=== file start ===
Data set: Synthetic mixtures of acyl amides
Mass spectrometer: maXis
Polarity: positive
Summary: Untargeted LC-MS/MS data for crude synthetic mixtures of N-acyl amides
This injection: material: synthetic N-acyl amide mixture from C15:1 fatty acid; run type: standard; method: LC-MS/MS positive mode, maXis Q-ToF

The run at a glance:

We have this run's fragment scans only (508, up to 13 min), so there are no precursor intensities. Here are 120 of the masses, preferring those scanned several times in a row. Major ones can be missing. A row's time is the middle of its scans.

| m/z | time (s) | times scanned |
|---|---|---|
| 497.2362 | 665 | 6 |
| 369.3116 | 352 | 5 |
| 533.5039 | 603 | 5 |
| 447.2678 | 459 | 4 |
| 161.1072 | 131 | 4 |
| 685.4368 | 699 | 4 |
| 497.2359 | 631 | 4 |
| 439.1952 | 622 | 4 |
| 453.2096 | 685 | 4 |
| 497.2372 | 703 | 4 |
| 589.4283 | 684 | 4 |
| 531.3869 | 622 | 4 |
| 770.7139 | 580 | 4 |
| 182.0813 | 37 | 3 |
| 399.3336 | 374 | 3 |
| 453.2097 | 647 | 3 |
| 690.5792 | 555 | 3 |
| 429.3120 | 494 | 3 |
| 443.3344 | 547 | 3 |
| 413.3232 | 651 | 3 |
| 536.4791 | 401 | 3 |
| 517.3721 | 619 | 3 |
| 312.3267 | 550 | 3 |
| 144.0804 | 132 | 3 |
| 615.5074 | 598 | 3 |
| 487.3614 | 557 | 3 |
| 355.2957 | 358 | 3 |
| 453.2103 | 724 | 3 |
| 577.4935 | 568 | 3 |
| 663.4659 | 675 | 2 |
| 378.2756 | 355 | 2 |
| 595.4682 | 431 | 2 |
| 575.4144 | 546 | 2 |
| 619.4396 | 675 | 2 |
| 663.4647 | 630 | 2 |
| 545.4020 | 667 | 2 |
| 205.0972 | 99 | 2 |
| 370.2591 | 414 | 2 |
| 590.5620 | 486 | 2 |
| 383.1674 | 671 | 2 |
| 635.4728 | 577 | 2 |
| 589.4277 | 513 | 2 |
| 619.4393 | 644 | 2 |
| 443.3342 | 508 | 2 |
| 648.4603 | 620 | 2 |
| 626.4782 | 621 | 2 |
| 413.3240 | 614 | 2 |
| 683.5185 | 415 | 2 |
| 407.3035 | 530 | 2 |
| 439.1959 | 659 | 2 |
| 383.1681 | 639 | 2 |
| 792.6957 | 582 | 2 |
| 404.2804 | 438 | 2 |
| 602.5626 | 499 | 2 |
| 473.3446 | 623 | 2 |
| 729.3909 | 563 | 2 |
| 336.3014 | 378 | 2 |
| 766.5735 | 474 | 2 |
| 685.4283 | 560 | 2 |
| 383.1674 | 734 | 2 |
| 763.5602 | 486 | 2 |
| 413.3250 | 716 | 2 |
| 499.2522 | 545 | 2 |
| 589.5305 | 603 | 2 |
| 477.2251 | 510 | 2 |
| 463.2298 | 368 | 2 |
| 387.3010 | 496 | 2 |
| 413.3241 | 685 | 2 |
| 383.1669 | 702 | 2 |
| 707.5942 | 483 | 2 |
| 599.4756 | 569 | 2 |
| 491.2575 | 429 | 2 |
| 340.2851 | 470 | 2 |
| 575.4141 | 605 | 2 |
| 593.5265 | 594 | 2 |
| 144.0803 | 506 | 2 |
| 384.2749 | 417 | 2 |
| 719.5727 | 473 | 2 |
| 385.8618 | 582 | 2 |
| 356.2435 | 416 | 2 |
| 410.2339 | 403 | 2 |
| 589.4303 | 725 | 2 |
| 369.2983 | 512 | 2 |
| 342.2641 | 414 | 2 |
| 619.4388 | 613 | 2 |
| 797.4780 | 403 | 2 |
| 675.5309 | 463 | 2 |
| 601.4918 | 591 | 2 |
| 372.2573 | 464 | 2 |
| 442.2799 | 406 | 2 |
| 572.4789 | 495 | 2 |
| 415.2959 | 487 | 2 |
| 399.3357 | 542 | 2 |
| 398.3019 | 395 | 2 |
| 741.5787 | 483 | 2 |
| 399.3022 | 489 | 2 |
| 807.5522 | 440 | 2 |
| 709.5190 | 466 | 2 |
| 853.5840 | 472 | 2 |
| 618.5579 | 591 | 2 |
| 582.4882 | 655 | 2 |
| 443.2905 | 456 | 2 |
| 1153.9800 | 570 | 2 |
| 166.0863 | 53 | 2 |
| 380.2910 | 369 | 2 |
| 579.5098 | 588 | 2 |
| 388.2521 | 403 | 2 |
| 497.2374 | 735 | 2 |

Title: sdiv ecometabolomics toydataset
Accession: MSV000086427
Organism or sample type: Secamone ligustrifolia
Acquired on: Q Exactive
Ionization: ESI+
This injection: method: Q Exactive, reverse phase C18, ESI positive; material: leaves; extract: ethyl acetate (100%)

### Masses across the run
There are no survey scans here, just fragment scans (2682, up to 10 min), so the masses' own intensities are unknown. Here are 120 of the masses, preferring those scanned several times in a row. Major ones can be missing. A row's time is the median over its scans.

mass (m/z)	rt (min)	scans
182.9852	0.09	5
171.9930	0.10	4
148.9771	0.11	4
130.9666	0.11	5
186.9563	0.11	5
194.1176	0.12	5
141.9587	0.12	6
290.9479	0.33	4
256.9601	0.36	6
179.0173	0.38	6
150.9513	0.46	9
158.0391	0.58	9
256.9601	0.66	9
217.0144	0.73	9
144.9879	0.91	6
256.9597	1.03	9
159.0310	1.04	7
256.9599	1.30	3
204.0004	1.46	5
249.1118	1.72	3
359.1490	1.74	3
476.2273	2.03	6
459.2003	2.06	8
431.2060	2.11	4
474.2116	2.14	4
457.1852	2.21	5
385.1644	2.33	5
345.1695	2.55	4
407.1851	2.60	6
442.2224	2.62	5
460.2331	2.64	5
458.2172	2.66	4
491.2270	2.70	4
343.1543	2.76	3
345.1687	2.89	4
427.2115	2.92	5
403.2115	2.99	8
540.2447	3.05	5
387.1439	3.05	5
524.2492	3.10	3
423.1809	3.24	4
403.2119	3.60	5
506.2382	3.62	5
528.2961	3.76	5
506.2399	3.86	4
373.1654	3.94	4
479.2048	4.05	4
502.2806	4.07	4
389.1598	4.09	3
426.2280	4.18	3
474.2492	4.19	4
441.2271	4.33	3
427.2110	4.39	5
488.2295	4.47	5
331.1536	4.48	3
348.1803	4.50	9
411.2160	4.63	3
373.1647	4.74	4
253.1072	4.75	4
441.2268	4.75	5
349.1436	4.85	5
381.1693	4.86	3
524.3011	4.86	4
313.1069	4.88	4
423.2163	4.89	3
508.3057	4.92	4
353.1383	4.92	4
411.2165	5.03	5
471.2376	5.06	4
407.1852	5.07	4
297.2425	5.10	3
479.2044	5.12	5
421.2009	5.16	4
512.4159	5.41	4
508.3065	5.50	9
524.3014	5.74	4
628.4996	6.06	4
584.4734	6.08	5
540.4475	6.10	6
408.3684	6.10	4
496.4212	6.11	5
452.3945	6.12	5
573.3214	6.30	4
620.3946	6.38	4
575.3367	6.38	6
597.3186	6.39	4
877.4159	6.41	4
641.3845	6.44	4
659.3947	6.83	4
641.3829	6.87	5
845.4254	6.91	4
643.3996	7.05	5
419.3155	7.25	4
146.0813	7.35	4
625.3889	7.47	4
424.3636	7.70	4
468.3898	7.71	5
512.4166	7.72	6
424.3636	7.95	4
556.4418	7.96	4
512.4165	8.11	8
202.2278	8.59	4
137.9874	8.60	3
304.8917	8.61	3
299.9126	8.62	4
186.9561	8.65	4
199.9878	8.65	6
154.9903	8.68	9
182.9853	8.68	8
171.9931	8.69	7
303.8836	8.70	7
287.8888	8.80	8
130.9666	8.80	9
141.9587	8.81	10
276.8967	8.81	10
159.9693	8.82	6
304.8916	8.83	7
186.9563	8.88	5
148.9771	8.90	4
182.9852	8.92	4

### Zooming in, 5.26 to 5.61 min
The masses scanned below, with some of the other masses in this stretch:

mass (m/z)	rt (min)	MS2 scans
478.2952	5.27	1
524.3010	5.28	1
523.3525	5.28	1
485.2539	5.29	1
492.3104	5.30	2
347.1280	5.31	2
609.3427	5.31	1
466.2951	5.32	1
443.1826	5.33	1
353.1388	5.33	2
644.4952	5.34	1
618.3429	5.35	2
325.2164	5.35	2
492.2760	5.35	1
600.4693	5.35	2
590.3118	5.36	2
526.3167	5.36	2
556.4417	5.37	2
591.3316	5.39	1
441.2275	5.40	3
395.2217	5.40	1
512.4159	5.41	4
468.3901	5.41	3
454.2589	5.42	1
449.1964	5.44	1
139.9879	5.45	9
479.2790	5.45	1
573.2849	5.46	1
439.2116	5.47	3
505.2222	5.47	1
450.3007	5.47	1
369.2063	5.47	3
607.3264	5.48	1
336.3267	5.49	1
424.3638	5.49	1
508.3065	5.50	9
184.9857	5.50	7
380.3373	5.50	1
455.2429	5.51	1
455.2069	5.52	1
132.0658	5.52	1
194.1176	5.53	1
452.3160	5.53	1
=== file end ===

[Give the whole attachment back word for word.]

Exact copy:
Data set: Synthetic mixtures of acyl amides
Mass spectrometer: maXis
Polarity: positive
Summary: Untargeted LC-MS/MS data for crude synthetic mixtures of N-acyl amides
This injection: material: synthetic N-acyl amide mixture from C15:1 fatty acid; run type: standard; method: LC-MS/MS positive mode, maXis Q-ToF

The run at a glance:

We have this run's fragment scans only (508, up to 13 min), so there are no precursor intensities. Here are 120 of the masses, preferring those scanned several times in a row. Major ones can be missing. A row's time is the middle of its scans.

| m/z | time (s) | times scanned |
|---|---|---|
| 497.2362 | 665 | 6 |
| 369.3116 | 352 | 5 |
| 533.5039 | 603 | 5 |
| 447.2678 | 459 | 4 |
| 161.1072 | 131 | 4 |
| 685.4368 | 699 | 4 |
| 497.2359 | 631 | 4 |
| 439.1952 | 622 | 4 |
| 453.2096 | 685 | 4 |
| 497.2372 | 703 | 4 |
| 589.4283 | 684 | 4 |
| 531.3869 | 622 | 4 |
| 770.7139 | 580 | 4 |
| 182.0813 | 37 | 3 |
| 399.3336 | 374 | 3 |
| 453.2097 | 647 | 3 |
| 690.5792 | 555 | 3 |
| 429.3120 | 494 | 3 |
| 443.3344 | 547 | 3 |
| 413.3232 | 651 | 3 |
| 536.4791 | 401 | 3 |
| 517.3721 | 619 | 3 |
| 312.3267 | 550 | 3 |
| 144.0804 | 132 | 3 |
| 615.5074 | 598 | 3 |
| 487.3614 | 557 | 3 |
| 355.2957 | 358 | 3 |
| 453.2103 | 724 | 3 |
| 577.4935 | 568 | 3 |
| 663.4659 | 675 | 2 |
| 378.2756 | 355 | 2 |
| 595.4682 | 431 | 2 |
| 575.4144 | 546 | 2 |
| 619.4396 | 675 | 2 |
| 663.4647 | 630 | 2 |
| 545.4020 | 667 | 2 |
| 205.0972 | 99 | 2 |
| 370.2591 | 414 | 2 |
| 590.5620 | 486 | 2 |
| 383.1674 | 671 | 2 |
| 635.4728 | 577 | 2 |
| 589.4277 | 513 | 2 |
| 619.4393 | 644 | 2 |
| 443.3342 | 508 | 2 |
| 648.4603 | 620 | 2 |
| 626.4782 | 621 | 2 |
| 413.3240 | 614 | 2 |
| 683.5185 | 415 | 2 |
| 407.3035 | 530 | 2 |
| 439.1959 | 659 | 2 |
| 383.1681 | 639 | 2 |
| 792.6957 | 582 | 2 |
| 404.2804 | 438 | 2 |
| 602.5626 | 499 | 2 |
| 473.3446 | 623 | 2 |
| 729.3909 | 563 | 2 |
| 336.3014 | 378 | 2 |
| 766.5735 | 474 | 2 |
| 685.4283 | 560 | 2 |
| 383.1674 | 734 | 2 |
| 763.5602 | 486 | 2 |
| 413.3250 | 716 | 2 |
| 499.2522 | 545 | 2 |
| 589.5305 | 603 | 2 |
| 477.2251 | 510 | 2 |
| 463.2298 | 368 | 2 |
| 387.3010 | 496 | 2 |
| 413.3241 | 685 | 2 |
| 383.1669 | 702 | 2 |
| 707.5942 | 483 | 2 |
| 599.4756 | 569 | 2 |
| 491.2575 | 429 | 2 |
| 340.2851 | 470 | 2 |
| 575.4141 | 605 | 2 |
| 593.5265 | 594 | 2 |
| 144.0803 | 506 | 2 |
| 384.2749 | 417 | 2 |
| 719.5727 | 473 | 2 |
| 385.8618 | 582 | 2 |
| 356.2435 | 416 | 2 |
| 410.2339 | 403 | 2 |
| 589.4303 | 725 | 2 |
| 369.2983 | 512 | 2 |
| 342.2641 | 414 | 2 |
| 619.4388 | 613 | 2 |
| 797.4780 | 403 | 2 |
| 675.5309 | 463 | 2 |
| 601.4918 | 591 | 2 |
| 372.2573 | 464 | 2 |
| 442.2799 | 406 | 2 |
| 572.4789 | 495 | 2 |
| 415.2959 | 487 | 2 |
| 399.3357 | 542 | 2 |
| 398.3019 | 395 | 2 |
| 741.5787 | 483 | 2 |
| 399.3022 | 489 | 2 |
| 807.5522 | 440 | 2 |
| 709.5190 | 466 | 2 |
| 853.5840 | 472 | 2 |
| 618.5579 | 591 | 2 |
| 582.4882 | 655 | 2 |
| 443.2905 | 456 | 2 |
| 1153.9800 | 570 | 2 |
| 166.0863 | 53 | 2 |
| 380.2910 | 369 | 2 |
| 579.5098 | 588 | 2 |
| 388.2521 | 403 | 2 |
| 497.2374 | 735 | 2 |

Title: sdiv ecometabolomics toydataset
Accession: MSV000086427
Organism or sample type: Secamone ligustrifolia
Acquired on: Q Exactive
Ionization: ESI+
This injection: method: Q Exactive, reverse phase C18, ESI positive; material: leaves; extract: ethyl acetate (100%)

### Masses across the run
There are no survey scans here, just fragment scans (2682, up to 10 min), so the masses' own intensities are unknown. Here are 120 of the masses, preferring those scanned several times in a row. Major ones can be missing. A row's time is the median over its scans.

mass (m/z)	rt (min)	scans
182.9852	0.09	5
171.9930	0.10	4
148.9771	0.11	4
130.9666	0.11	5
186.9563	0.11	5
194.1176	0.12	5
141.9587	0.12	6
290.9479	0.33	4
256.9601	0.36	6
179.0173	0.38	6
150.9513	0.46	9
158.0391	0.58	9
256.9601	0.66	9
217.0144	0.73	9
144.9879	0.91	6
256.9597	1.03	9
159.0310	1.04	7
256.9599	1.30	3
204.0004	1.46	5
249.1118	1.72	3
359.1490	1.74	3
476.2273	2.03	6
459.2003	2.06	8
431.2060	2.11	4
474.2116	2.14	4
457.1852	2.21	5
385.1644	2.33	5
345.1695	2.55	4
407.1851	2.60	6
442.2224	2.62	5
460.2331	2.64	5
458.2172	2.66	4
491.2270	2.70	4
343.1543	2.76	3
345.1687	2.89	4
427.2115	2.92	5
403.2115	2.99	8
540.2447	3.05	5
387.1439	3.05	5
524.2492	3.10	3
423.1809	3.24	4
403.2119	3.60	5
506.2382	3.62	5
528.2961	3.76	5
506.2399	3.86	4
373.1654	3.94	4
479.2048	4.05	4
502.2806	4.07	4
389.1598	4.09	3
426.2280	4.18	3
474.2492	4.19	4
441.2271	4.33	3
427.2110	4.39	5
488.2295	4.47	5
331.1536	4.48	3
348.1803	4.50	9
411.2160	4.63	3
373.1647	4.74	4
253.1072	4.75	4
441.2268	4.75	5
349.1436	4.85	5
381.1693	4.86	3
524.3011	4.86	4
313.1069	4.88	4
423.2163	4.89	3
508.3057	4.92	4
353.1383	4.92	4
411.2165	5.03	5
471.2376	5.06	4
407.1852	5.07	4
297.2425	5.10	3
479.2044	5.12	5
421.2009	5.16	4
512.4159	5.41	4
508.3065	5.50	9
524.3014	5.74	4
628.4996	6.06	4
584.4734	6.08	5
540.4475	6.10	6
408.3684	6.10	4
496.4212	6.11	5
452.3945	6.12	5
573.3214	6.30	4
620.3946	6.38	4
575.3367	6.38	6
597.3186	6.39	4
877.4159	6.41	4
641.3845	6.44	4
659.3947	6.83	4
641.3829	6.87	5
845.4254	6.91	4
643.3996	7.05	5
419.3155	7.25	4
146.0813	7.35	4
625.3889	7.47	4
424.3636	7.70	4
468.3898	7.71	5
512.4166	7.72	6
424.3636	7.95	4
556.4418	7.96	4
512.4165	8.11	8
202.2278	8.59	4
137.9874	8.60	3
304.8917	8.61	3
299.9126	8.62	4
186.9561	8.65	4
199.9878	8.65	6
154.9903	8.68	9
182.9853	8.68	8
171.9931	8.69	7
303.8836	8.70	7
287.8888	8.80	8
130.9666	8.80	9
141.9587	8.81	10
276.8967	8.81	10
159.9693	8.82	6
304.8916	8.83	7
186.9563	8.88	5
148.9771	8.90	4
182.9852	8.92	4

### Zooming in, 5.26 to 5.61 min
The masses scanned below, with some of the other masses in this stretch:

mass (m/z)	rt (min)	MS2 scans
478.2952	5.27	1
524.3010	5.28	1
523.3525	5.28	1
485.2539	5.29	1
492.3104	5.30	2
347.1280	5.31	2
609.3427	5.31	1
466.2951	5.32	1
443.1826	5.33	1
353.1388	5.33	2
644.4952	5.34	1
618.3429	5.35	2
325.2164	5.35	2
492.2760	5.35	1
600.4693	5.35	2
590.3118	5.36	2
526.3167	5.36	2
556.4417	5.37	2
591.3316	5.39	1
441.2275	5.40	3
395.2217	5.40	1
512.4159	5.41	4
468.3901	5.41	3
454.2589	5.42	1
449.1964	5.44	1
139.9879	5.45	9
479.2790	5.45	1
573.2849	5.46	1
439.2116	5.47	3
505.2222	5.47	1
450.3007	5.47	1
369.2063	5.47	3
607.3264	5.48	1
336.3267	5.49	1
424.3638	5.49	1
508.3065	5.50	9
184.9857	5.50	7
380.3373	5.50	1
455.2429	5.51	1
455.2069	5.52	1
132.0658	5.52	1
194.1176	5.53	1
452.3160	5.53	1